• Announcements

    • khawk

      Download the Game Design and Indie Game Marketing Freebook   07/19/17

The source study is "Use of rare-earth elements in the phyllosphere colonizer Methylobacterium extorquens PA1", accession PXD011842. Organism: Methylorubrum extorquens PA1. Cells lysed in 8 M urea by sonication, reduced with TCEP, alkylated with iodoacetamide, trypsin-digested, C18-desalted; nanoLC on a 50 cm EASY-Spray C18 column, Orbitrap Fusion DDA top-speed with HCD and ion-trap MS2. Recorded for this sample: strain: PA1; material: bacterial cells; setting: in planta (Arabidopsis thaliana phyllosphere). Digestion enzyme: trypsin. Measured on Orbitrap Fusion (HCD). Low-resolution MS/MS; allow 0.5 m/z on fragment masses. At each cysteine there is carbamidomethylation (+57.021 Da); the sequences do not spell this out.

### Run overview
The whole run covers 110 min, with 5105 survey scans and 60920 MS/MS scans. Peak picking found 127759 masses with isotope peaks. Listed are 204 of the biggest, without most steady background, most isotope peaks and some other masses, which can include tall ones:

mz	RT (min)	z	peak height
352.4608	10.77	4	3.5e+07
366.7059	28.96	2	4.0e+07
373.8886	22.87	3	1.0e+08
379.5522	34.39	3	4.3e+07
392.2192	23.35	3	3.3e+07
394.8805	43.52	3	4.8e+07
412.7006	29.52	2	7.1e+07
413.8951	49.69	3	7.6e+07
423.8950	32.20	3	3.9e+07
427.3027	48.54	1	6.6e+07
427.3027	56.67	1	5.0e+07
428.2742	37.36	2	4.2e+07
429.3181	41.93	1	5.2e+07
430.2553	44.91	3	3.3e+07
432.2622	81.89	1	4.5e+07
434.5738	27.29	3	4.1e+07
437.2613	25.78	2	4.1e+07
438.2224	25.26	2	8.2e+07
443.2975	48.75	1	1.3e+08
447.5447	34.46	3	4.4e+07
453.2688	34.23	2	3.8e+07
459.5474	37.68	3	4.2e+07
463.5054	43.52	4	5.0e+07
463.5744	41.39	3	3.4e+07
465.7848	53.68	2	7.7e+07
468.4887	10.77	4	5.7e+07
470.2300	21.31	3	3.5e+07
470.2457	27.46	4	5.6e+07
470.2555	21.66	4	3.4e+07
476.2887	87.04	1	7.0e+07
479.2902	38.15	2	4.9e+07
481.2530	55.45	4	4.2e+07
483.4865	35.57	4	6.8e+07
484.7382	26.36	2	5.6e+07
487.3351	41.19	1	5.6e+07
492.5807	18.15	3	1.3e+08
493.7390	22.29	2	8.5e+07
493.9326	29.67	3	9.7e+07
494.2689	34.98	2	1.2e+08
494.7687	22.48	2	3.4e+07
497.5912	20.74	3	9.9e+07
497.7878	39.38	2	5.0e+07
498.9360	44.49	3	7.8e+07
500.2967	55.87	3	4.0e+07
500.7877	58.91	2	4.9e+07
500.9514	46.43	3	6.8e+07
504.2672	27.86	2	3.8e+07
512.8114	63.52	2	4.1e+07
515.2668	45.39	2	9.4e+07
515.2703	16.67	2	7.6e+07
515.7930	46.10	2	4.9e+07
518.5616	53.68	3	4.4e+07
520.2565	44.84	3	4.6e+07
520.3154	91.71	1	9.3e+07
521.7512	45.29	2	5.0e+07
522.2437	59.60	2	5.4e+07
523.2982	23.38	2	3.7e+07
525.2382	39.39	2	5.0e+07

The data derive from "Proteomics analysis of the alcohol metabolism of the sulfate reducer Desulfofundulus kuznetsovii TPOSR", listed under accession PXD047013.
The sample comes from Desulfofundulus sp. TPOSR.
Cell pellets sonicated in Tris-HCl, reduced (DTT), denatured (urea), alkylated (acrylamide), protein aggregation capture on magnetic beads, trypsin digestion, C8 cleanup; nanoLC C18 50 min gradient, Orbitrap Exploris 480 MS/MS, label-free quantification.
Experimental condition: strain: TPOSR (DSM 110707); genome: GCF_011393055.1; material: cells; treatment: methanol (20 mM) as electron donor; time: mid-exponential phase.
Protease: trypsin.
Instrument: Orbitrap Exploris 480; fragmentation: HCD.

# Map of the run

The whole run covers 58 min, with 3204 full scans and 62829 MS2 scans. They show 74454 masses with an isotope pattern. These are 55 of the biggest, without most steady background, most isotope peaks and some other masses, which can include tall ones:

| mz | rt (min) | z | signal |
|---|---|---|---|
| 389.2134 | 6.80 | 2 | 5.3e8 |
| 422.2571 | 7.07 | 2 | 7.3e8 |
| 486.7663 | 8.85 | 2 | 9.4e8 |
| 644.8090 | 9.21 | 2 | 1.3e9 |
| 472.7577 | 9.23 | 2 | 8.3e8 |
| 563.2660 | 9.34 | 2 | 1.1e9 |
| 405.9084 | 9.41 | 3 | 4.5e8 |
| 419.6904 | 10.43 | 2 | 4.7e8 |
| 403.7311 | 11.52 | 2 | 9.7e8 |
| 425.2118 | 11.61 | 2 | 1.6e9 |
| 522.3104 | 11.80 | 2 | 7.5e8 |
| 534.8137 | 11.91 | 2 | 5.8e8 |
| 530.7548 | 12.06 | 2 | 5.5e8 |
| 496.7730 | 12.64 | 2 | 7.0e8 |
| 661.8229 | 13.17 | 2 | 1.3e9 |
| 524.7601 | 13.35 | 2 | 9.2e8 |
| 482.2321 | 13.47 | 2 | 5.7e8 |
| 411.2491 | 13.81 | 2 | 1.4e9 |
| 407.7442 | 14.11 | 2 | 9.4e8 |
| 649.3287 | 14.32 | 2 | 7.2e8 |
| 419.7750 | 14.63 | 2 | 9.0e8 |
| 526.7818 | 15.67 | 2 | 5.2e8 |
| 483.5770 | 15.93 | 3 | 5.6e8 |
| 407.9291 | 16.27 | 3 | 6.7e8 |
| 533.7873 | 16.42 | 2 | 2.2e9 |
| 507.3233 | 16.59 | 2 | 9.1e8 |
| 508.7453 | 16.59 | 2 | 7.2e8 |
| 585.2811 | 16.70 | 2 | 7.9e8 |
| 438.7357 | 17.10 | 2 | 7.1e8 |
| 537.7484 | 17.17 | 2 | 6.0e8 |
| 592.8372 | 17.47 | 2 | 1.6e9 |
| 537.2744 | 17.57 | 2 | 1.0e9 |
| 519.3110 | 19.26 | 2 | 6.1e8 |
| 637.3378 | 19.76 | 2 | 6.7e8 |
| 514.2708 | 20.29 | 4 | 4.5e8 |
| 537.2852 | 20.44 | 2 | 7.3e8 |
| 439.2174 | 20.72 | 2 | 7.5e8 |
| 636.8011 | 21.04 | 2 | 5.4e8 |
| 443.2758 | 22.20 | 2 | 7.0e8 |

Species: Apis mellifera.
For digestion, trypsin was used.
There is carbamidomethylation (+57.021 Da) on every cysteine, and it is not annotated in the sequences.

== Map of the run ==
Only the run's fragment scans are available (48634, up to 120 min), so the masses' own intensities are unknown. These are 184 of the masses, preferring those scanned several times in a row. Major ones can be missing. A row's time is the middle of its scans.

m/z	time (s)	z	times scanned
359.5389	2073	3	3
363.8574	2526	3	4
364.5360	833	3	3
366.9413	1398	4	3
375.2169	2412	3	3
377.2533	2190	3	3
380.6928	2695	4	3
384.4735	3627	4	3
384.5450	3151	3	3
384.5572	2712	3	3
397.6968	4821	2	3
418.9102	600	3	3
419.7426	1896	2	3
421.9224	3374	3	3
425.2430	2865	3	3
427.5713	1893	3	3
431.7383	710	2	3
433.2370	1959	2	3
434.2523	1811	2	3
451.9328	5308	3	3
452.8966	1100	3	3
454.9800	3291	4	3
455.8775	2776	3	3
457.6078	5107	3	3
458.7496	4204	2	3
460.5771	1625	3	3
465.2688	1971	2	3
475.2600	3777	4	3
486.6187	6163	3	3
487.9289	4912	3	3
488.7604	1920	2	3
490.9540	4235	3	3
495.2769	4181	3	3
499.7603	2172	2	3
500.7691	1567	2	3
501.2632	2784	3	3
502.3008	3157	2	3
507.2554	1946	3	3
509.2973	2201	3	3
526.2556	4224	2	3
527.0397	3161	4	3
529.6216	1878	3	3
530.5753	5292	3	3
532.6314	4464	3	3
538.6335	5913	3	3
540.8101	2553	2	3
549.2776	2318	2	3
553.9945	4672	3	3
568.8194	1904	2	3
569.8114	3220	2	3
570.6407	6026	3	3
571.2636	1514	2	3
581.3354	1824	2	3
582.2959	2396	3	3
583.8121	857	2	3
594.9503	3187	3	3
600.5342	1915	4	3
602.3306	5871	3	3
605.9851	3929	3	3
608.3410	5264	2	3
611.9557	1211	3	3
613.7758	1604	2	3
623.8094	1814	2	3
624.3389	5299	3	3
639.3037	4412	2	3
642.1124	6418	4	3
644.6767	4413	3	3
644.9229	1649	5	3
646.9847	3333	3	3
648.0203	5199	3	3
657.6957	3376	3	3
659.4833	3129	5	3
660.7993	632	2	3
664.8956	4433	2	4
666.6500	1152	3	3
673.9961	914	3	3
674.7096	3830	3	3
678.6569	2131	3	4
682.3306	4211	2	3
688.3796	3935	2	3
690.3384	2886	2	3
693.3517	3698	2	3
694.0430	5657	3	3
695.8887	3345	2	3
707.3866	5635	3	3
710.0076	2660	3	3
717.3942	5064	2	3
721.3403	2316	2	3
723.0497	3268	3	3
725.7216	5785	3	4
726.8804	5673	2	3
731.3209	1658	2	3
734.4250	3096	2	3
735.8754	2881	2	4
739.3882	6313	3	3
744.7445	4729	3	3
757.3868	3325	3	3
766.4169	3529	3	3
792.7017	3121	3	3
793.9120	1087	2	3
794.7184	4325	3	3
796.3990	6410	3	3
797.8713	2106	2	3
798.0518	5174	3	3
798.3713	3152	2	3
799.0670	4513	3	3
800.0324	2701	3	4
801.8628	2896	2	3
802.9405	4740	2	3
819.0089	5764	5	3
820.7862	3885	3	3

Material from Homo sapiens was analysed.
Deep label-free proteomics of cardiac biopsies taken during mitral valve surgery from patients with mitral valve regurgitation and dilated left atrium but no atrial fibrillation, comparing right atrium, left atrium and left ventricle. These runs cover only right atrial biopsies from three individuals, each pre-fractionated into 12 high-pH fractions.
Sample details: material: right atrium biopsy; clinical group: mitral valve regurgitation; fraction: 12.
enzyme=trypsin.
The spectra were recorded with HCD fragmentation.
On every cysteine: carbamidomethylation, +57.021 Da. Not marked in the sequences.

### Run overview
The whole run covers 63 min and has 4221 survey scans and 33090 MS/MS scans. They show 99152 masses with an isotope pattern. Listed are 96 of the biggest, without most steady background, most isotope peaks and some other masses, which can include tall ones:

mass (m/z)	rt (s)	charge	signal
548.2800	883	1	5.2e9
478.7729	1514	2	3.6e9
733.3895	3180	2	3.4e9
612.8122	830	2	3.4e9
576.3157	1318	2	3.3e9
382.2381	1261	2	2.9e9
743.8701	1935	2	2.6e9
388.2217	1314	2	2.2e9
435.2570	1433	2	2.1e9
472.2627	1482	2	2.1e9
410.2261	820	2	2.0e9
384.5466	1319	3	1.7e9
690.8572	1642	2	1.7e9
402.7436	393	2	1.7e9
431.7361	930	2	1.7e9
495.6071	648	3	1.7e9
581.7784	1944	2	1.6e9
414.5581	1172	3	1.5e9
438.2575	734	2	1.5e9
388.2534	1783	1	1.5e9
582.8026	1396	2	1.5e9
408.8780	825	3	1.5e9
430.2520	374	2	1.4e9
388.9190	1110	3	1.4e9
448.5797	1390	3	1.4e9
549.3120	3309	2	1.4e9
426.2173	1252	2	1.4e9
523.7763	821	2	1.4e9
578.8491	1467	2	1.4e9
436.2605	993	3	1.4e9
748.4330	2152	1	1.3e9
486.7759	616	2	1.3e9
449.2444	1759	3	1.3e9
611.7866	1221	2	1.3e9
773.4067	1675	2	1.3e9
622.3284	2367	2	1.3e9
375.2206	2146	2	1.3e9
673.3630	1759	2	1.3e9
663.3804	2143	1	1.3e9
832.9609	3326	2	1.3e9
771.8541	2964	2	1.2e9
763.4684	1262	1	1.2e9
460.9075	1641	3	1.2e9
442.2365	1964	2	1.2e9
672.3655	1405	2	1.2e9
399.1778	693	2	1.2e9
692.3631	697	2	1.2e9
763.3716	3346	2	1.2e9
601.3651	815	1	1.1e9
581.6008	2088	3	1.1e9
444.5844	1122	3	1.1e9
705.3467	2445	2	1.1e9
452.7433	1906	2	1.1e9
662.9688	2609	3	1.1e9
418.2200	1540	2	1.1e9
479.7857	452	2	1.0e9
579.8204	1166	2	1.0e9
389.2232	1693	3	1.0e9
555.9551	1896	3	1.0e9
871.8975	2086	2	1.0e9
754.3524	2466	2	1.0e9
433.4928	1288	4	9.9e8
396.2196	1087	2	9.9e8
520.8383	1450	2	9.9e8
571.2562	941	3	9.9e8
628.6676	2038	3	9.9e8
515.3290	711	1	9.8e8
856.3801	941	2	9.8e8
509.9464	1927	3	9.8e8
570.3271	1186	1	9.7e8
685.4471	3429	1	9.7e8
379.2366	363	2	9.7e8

GameDev.net and CRC Press have teamed up to bring a free ebook of content curated from top titles published by CRC Press. The freebook, Practices of Game Design & Indie Game Marketing, includes chapters from The Art of Game Design: A Book of Lenses, A Practical Guide to Indie Game Marketing, and An Architectural Approach to Level Design. The GameDev.net FreeBook is relevant to game designers, developers, and those interested in learning more about the challenges in game development. We know game development can be a tough discipline and business, so we picked several chapters from CRC Press titles that we thought would be of interest to you, the GameDev.net audience, in your journey to design, develop, and market your next game. The free ebook is available through CRC Press by clicking here. The Curated Books The Art of Game Design: A Book of Lenses, Second Edition, by Jesse Schell Presents 100+ sets of questions, or different lenses, for viewing a game’s design, encompassing diverse fields such as psychology, architecture, music, film, software engineering, theme park design, mathematics, anthropology, and more. Written by one of the world's top game designers, this book describes the deepest and most fundamental principles of game design, demonstrating how tactics used in board, card, and athletic games also work in video games. It provides practical instruction on creating world-class games that will be played again and again. View it here. A Practical Guide to Indie Game Marketing, by Joel Dreskin Marketing is an essential but too frequently overlooked or minimized component of the release plan for indie games. A Practical Guide to Indie Game Marketing provides you with the tools needed to build visibility and sell your indie games. With special focus on those developers with small budgets and limited staff and resources, this book is packed with tangible recommendations and techniques that you can put to use immediately. As a seasoned professional of the indie game arena, author Joel Dreskin gives you insight into practical, real-world experiences of marketing numerous successful games and also provides stories of the failures. View it here. An Architectural Approach to Level Design This is one of the first books to integrate architectural and spatial design theory with the field of level design. The book presents architectural techniques and theories for level designers to use in their own work. It connects architecture and level design in different ways that address the practical elements of how designers construct space and the experiential elements of how and why humans interact with this space. Throughout the text, readers learn skills for spatial layout, evoking emotion through gamespaces, and creating better levels through architectural theory. View it here. Learn more and download the ebook by clicking here. Did you know? GameDev.net and CRC Press also recently teamed up to bring GDNet+ Members up to a 20% discount on all CRC Press books. Learn more about this and other benefits here.